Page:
Moviefone Hanging It Up, Going All-Digital

Kramer (Michael Richards) faking the Moviefone voice in a 1995 “Seinfeld” episode.

Once so ubiquitous that it starred in a "Seinfeld" episode, the movie listings company is dropping its call-in service to focus on building the audience for its app.

Another casualty of digital culture, Mr. Moviefone's days are numbered.

Once so ubiquitous that it drove a Seinfeld plotline, the popular call-in movie listing and ticketing service says it will be shutting down its telephone-based operations next month to transition users and resources toward the Moviefone digital app.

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For the past 25 years, callers to 777-FILM in major cities across America have been answered by the boisterous greeting: "Hello, and welcome to Moviefone!" But over the weekend a new voice came on the line, advising callers that "the 777-FILM number will no longer be in service in the near future."

"To buy tickets and for all of your showtime information, please download the free Moviefone app on your smartphone or iPad," the decidedly less enthusiastic voice adds.

At its peak in the mid-1990s -- around the time Kramer spoofed the service on Seinfeld -- Moviefone received more than 3 million calls a week. In 1999, AOL paid $388 million for the company.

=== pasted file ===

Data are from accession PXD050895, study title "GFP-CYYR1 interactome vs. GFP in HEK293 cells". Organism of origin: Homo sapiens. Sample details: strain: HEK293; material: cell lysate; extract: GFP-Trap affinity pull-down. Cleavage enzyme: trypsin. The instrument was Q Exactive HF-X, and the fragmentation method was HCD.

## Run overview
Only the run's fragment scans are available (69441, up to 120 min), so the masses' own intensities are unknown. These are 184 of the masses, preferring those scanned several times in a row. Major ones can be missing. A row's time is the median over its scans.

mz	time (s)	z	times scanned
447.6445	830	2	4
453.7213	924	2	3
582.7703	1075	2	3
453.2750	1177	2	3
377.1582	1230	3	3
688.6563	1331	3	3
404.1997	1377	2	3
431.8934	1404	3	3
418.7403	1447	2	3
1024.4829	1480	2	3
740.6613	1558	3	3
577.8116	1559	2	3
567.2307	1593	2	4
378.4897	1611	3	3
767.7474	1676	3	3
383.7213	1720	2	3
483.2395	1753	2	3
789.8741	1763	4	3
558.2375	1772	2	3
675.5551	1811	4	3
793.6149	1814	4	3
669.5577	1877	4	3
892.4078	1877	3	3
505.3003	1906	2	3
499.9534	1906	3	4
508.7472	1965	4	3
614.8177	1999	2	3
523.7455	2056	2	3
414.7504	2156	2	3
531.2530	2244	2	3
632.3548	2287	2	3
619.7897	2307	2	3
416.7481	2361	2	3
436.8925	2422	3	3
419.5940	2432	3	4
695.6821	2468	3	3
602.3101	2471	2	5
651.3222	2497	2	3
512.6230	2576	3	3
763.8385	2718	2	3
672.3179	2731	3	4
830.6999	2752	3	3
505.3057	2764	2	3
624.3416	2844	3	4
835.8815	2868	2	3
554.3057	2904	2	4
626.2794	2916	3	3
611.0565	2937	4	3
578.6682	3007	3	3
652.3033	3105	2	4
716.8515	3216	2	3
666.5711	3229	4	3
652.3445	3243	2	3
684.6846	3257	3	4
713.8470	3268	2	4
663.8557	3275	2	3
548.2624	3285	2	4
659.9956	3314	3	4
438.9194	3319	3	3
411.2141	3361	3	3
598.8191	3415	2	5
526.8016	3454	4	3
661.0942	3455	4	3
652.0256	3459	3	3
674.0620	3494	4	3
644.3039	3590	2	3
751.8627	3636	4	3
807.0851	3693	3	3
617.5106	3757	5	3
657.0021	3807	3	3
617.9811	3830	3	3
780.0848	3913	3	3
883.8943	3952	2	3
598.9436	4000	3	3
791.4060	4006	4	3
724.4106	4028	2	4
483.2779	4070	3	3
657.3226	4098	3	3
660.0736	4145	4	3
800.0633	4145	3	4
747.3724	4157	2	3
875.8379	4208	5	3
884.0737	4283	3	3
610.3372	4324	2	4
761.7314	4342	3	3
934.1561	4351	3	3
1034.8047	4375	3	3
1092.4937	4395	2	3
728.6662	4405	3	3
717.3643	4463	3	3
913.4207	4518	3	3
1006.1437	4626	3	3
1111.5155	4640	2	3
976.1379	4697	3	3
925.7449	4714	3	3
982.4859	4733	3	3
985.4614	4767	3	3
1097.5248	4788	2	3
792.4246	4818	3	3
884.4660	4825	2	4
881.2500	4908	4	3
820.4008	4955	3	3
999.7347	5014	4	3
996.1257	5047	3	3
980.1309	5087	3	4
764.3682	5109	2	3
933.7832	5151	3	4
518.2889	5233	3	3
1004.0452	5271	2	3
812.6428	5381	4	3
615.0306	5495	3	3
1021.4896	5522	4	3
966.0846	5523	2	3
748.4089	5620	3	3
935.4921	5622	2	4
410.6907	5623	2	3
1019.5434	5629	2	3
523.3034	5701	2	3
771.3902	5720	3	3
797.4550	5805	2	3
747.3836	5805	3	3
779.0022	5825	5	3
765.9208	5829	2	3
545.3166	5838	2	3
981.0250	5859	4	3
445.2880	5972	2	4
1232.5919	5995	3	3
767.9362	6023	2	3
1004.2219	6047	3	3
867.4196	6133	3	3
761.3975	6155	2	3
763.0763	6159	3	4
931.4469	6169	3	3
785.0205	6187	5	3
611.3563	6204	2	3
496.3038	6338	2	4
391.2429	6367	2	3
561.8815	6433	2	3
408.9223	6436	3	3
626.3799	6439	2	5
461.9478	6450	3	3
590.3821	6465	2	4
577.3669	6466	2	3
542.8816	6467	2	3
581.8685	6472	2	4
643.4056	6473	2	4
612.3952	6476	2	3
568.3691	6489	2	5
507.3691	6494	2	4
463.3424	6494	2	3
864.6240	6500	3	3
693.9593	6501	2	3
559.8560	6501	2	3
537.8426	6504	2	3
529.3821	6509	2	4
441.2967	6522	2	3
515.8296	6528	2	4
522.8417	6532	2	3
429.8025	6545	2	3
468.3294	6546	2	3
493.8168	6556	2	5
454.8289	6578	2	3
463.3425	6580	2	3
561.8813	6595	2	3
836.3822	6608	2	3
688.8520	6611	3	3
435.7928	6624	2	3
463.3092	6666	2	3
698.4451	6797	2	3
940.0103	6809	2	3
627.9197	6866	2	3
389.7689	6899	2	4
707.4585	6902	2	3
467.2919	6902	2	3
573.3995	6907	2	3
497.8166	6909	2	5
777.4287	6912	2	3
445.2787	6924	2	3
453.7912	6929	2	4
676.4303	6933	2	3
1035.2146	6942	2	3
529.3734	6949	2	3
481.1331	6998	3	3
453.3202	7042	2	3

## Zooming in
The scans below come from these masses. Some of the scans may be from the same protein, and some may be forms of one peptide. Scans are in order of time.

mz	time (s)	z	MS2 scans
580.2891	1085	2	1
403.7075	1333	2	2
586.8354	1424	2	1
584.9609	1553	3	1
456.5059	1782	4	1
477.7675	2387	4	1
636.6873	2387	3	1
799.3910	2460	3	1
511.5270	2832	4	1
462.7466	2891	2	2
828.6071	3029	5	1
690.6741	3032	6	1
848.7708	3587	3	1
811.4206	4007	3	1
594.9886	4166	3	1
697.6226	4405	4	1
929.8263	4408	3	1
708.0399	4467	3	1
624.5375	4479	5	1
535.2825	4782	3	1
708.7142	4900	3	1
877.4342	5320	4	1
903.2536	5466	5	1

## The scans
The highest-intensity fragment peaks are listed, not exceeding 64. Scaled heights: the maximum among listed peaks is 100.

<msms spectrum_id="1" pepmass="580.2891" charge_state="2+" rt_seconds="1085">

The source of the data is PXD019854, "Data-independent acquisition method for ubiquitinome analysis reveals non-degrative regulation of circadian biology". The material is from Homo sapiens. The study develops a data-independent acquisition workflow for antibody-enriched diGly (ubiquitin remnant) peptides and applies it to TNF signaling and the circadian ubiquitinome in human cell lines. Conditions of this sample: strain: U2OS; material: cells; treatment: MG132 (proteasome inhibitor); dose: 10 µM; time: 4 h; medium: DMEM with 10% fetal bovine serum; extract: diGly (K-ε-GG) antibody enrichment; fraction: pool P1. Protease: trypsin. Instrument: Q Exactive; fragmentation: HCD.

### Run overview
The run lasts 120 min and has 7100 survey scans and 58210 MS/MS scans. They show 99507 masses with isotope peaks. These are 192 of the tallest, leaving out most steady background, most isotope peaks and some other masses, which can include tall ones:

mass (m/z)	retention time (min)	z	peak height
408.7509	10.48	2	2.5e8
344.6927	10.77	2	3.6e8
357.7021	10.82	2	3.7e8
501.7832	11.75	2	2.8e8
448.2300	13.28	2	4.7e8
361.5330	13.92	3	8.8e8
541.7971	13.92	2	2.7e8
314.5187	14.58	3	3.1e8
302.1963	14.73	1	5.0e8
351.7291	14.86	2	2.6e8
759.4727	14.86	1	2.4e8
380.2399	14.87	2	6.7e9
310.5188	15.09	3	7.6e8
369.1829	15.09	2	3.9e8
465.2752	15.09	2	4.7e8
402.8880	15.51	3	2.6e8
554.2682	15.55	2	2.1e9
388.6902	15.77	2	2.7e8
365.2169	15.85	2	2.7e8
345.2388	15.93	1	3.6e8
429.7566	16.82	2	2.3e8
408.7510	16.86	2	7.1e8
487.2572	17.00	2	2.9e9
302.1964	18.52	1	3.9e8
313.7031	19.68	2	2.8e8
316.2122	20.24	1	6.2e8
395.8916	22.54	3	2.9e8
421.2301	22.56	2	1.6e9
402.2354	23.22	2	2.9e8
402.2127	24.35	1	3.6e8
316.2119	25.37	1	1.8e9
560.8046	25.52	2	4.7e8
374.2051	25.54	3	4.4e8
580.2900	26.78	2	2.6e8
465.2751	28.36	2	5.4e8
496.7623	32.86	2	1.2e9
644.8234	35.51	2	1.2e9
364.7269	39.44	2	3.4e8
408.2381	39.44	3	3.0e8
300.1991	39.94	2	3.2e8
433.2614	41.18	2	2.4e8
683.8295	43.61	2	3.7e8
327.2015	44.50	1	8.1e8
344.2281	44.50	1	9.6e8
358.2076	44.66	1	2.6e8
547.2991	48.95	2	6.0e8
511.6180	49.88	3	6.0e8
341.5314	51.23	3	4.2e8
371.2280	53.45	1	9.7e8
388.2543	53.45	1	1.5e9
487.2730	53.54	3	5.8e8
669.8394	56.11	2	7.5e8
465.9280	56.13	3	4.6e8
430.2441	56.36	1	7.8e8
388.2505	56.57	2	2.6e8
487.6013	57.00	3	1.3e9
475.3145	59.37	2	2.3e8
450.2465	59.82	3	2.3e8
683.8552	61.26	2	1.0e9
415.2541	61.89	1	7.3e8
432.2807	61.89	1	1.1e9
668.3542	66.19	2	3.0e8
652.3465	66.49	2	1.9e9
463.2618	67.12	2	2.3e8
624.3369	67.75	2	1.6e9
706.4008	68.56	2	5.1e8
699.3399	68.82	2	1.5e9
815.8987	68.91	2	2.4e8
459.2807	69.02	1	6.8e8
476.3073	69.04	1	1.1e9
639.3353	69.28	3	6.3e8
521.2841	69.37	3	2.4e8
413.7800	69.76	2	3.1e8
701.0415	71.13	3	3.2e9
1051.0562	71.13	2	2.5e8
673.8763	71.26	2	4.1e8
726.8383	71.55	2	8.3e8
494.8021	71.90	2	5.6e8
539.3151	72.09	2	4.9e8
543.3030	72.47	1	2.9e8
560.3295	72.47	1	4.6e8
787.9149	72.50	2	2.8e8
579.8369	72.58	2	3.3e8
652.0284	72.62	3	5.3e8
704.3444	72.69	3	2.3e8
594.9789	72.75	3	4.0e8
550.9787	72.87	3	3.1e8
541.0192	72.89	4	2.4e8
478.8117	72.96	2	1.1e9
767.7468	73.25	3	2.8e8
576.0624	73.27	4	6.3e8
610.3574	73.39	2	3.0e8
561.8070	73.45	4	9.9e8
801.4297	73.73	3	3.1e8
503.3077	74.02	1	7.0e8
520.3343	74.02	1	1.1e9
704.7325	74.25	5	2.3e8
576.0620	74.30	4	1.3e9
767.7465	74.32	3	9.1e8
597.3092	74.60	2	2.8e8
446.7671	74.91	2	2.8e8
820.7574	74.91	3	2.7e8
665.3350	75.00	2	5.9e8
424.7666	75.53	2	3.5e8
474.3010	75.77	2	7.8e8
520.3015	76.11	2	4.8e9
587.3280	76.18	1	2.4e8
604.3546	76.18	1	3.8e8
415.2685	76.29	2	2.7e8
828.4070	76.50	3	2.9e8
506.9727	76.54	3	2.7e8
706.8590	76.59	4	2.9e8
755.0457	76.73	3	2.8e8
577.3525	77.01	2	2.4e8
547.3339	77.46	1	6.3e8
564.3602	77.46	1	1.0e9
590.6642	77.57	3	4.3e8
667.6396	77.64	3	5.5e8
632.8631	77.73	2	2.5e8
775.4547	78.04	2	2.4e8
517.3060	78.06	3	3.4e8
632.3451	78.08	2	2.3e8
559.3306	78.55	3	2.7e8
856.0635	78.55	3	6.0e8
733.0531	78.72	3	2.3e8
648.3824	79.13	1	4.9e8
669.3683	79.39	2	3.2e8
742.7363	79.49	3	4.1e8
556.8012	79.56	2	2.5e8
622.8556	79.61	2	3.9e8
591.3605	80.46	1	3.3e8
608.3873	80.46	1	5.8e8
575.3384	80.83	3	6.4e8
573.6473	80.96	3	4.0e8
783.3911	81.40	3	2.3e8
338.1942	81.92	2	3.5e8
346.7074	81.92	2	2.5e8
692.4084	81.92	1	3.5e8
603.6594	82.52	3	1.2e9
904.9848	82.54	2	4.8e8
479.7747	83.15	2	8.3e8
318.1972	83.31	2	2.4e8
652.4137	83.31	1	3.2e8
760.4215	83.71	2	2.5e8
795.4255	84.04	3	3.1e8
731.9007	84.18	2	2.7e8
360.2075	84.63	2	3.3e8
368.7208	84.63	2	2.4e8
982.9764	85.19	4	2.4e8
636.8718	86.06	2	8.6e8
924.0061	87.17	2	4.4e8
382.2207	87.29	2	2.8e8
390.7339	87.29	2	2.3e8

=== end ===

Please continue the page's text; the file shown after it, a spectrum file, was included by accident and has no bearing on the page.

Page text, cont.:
Last year, production house BermanBraun, founded by Gail Berman and Lloyd Braun, partnered with AOL to relaunch the brand with an emphasis on its website and mobile strategy.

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"The call-in service has been in pretty steady decline," Jeff Berman, the president of BermanBraun, told The New York Times in an interview. "Our customers are much more interested in our award-winning app, and we need to invest our resources in the future, part of which involves a major reimagining of Moviefone." He declined to provide details.

An unnamed AOL exec quoted by the Times said weekly calls currently come in by the "thousands."

Russ Leatherman, the Moviefone co-founder who voiced the service's famous greeting, parted ways with the company last November.

Asked by the Times what it was like to become famous as the voice of a cultural catchphrase, Leatherman said: "It's been a total blast, but if I've heard my last 'Do the voice,' that's OK, too. I'm ready to work on new projects and get back to being an entrepreneur."